Dead Sea in Israel has salinity of 45 parts per thousand and there the water is dense making it easier for swimmers to float.
What is so magical or fascinating about sea?
The continuous movement of ocean water is fascinating. The wet sand on beach, sea birds, the salty cool breeze, rhythmic movement of waves attracts one and all. On the other hand the water of ponds, lakes etc is calm.
Which movements occur in oceans?
Answer:The movements of oceans are categorized as tides, currents and waves.
What are sea waves?
- When the water on the surface of the ocean rises and falls alternately, they are called waves.
- When we are playing throw ball on the beach and the ball falls into the water, it begins to go up and down.
- It is fun that the ball gets washed back to the shore by the waves.
How are Tsunamis formed? How do they cause destruction?
Tsunami is a Japanese word meaning harbour waves.
- Winds blowing at high speed during a storm form huge waves.
- An earthquake, volcanic eruption or underwater landslides can shift large amount of ocean water.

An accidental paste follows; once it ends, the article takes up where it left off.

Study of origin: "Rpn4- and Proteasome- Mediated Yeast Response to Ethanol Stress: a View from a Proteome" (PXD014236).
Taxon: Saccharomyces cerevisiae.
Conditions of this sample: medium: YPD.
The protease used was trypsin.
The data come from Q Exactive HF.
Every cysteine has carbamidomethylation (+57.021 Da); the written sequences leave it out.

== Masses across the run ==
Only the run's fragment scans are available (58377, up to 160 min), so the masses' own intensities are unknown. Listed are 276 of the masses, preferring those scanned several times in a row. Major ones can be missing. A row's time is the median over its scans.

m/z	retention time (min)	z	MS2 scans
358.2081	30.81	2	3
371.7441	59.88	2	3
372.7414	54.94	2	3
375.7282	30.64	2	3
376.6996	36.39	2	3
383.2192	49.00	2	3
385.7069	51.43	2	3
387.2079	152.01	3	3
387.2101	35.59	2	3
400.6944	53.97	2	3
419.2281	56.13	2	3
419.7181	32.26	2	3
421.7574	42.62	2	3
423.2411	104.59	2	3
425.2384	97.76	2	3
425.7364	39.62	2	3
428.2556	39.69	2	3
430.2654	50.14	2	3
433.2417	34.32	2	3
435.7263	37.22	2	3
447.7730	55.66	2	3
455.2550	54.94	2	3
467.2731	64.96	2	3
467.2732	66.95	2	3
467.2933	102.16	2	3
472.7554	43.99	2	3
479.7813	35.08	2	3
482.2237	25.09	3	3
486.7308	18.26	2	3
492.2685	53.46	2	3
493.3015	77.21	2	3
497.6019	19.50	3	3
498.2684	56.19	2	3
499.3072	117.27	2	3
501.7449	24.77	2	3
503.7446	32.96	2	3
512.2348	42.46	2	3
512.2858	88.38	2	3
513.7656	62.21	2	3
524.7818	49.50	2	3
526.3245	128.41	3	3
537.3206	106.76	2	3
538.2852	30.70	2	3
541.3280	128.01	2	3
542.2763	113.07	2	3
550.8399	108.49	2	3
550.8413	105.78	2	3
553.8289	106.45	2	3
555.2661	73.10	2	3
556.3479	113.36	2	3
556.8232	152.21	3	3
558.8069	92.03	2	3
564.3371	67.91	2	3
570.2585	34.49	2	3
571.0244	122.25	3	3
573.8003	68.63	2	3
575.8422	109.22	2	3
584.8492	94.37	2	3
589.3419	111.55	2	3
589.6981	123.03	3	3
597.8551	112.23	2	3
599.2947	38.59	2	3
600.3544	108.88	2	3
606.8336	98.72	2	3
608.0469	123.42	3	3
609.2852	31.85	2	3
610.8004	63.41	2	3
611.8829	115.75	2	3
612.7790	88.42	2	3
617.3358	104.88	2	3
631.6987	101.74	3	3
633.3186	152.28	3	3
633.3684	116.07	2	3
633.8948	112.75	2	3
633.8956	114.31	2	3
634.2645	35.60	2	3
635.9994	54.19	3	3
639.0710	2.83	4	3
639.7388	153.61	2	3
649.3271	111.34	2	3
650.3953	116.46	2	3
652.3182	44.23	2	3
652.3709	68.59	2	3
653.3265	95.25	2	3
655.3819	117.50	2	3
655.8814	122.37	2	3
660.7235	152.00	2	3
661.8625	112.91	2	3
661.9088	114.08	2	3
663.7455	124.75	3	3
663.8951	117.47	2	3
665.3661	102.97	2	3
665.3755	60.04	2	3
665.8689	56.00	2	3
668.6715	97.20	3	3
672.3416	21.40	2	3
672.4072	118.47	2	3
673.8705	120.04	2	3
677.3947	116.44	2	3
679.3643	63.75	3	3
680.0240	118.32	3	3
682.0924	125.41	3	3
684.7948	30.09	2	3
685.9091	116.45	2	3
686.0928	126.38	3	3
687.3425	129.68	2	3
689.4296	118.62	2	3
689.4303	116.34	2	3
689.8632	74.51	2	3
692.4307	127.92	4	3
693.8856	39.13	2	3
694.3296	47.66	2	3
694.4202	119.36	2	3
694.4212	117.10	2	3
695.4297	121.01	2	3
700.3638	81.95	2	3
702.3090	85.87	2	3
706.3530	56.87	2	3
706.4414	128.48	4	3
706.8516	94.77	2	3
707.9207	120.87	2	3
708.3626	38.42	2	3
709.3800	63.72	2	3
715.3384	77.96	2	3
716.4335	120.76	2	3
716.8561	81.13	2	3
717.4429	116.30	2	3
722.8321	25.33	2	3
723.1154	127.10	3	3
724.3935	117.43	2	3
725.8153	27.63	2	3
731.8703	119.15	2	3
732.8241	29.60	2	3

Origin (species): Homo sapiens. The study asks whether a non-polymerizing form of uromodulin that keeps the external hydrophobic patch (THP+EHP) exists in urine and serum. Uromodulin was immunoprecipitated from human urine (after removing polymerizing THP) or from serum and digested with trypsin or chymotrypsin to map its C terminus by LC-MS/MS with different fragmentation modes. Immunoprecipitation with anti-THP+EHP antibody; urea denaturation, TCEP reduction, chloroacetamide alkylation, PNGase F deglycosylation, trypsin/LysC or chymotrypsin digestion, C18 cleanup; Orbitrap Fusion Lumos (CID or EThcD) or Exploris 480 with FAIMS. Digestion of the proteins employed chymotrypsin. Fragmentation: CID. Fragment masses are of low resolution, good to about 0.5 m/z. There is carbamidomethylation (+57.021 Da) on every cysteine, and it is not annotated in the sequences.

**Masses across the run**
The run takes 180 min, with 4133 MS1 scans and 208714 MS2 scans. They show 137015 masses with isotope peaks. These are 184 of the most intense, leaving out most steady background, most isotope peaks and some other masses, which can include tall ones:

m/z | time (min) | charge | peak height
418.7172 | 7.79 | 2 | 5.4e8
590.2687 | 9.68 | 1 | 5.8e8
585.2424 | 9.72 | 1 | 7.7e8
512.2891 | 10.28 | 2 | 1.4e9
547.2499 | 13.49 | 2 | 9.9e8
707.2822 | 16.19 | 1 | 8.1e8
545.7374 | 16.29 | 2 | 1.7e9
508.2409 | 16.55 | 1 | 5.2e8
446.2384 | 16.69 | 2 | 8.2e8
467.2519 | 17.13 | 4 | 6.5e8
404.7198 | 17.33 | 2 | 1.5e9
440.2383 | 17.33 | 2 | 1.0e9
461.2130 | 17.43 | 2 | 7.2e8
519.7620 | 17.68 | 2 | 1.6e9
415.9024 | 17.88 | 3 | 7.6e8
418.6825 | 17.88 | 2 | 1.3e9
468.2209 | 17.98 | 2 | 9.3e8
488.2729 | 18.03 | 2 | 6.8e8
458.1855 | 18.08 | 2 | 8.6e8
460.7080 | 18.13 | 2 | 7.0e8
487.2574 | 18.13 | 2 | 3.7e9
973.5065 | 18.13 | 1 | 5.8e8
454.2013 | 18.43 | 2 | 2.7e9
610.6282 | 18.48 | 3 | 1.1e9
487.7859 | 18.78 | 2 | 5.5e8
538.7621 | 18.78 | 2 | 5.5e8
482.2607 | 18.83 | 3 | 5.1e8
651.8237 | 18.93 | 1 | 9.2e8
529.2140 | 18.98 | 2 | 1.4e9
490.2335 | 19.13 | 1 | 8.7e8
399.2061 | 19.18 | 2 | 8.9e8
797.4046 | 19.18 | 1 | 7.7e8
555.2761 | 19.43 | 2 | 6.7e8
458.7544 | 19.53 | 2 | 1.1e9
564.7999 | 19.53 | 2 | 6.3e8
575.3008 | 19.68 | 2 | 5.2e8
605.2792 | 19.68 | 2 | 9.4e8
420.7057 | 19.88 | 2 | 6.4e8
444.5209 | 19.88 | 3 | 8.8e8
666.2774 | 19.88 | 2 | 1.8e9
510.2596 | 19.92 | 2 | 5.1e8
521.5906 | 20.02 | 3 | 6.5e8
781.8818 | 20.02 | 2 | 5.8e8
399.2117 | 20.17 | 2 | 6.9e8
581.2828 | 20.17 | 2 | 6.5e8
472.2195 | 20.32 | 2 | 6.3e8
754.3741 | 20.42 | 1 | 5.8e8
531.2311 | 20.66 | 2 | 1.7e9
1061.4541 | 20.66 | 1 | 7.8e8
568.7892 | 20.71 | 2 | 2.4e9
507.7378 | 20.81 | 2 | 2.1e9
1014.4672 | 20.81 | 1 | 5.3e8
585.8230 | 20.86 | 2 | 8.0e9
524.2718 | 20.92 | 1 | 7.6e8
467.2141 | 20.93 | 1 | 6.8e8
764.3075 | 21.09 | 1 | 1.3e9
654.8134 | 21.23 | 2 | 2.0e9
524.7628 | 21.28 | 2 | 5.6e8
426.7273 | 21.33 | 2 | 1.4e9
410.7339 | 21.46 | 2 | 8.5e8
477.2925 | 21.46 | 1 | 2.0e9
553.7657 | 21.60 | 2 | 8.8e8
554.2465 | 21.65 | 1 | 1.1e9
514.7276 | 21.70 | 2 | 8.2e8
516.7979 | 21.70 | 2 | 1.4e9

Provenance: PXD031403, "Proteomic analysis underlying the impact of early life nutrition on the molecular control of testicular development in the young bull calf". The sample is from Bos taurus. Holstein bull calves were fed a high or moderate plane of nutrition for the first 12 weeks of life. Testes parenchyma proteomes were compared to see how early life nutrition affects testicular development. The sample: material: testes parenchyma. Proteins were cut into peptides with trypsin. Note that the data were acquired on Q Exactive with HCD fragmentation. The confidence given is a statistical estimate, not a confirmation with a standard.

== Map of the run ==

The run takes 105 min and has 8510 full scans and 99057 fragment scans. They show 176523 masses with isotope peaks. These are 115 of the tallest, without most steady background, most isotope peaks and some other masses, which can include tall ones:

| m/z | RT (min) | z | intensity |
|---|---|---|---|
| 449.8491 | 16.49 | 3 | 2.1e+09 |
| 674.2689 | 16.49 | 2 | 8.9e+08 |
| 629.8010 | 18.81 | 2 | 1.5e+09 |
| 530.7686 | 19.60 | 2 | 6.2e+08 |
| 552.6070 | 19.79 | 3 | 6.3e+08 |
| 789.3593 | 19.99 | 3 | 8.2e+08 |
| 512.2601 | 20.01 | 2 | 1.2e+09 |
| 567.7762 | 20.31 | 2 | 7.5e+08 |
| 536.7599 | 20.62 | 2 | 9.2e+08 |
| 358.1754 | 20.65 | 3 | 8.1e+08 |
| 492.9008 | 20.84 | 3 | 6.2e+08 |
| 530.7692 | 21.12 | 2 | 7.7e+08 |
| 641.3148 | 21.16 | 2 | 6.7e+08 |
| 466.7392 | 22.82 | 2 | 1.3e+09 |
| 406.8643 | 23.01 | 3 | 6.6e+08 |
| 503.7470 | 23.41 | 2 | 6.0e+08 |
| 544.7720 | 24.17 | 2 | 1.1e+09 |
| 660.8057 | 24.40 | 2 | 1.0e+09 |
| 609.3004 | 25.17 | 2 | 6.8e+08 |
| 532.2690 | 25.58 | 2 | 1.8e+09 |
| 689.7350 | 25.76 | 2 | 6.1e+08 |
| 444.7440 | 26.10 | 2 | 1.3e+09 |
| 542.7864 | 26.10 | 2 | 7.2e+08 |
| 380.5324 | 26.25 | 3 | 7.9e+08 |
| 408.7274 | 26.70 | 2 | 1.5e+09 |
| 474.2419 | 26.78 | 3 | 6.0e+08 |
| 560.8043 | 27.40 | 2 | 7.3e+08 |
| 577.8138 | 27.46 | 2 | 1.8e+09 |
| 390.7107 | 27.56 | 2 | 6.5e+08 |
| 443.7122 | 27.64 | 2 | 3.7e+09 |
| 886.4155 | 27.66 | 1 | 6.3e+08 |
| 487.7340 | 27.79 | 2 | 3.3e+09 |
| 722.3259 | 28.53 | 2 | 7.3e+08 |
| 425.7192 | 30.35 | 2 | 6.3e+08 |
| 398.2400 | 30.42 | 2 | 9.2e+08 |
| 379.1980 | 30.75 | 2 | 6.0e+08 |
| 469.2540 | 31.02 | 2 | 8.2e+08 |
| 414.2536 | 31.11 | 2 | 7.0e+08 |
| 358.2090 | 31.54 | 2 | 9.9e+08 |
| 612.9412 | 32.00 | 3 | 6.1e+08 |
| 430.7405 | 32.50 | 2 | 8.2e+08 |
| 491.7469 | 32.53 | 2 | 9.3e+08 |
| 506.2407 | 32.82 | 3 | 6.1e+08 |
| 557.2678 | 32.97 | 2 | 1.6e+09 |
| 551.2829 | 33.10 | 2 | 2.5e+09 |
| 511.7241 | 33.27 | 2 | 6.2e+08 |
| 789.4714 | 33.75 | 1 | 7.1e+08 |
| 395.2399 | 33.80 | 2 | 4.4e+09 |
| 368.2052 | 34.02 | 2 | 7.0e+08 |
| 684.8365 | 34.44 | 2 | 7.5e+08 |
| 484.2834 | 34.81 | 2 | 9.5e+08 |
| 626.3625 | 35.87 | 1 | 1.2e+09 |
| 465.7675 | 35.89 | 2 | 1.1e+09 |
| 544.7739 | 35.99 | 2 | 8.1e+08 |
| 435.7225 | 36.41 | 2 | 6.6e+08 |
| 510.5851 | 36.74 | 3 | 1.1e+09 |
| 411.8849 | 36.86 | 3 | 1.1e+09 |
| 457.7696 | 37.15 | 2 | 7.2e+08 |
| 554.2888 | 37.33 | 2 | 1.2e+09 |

- These tidal waves called Tsunami may be as high as 15 m. It travels at a speed of more than 700 km/hr.
- The areas near the coasts get submerged and it leads to earthquakes also.
Briefly write about the sequence of events leading to Tsunami of 2004 in the Indian Ocean.
Tsunami of 26 December 2004 was the result of the earthquake that had its epicentre close to western boundary of Sumatra. It caused havoc in the Indian Ocean.
- Due to the earthquake measuring 9.0 on Richter scale the Indian plate went under Burma plate.
- The ocean floor was displaced by about 10-20 m. Huge mass of ocean water flowed to fill the gap.
- After thrusting the Indian plate and Burma plate, this water rushed back towards the coastline.
- Tsunami at the speed of 800km /hr washed some of the islands in the Indian Ocean.
- As the wave moved away from the epicentre of earthquake the speed declined 700-900km/hr to 70-80km/hr.
- Waves travelled up to a depth of 3 km from the coast:
What were the effects of the Tsunami?
Tsunami caused severe destruction.
- Some of the islands of Indian Ocean were completely washed away.
- Indira point in Andaman got completely submerged.
- More than 10,000 people were killed and more than a lakh of houses were affected.
- Coastal areas of Tamil Nadu. Kerala, Puducherry, Andhra Pradesh and the Andaman and Nicobar islands were worst affected.
Can such an event be predicted in advance?
Earthquake cannot be predicted in advance but it is possible to give 3-4 hour notice of potential Tsunami. Such system are there in Pacific Ocean but not in Indian Ocean. Seismic activity and Tsunami threat is higher in the Pacific.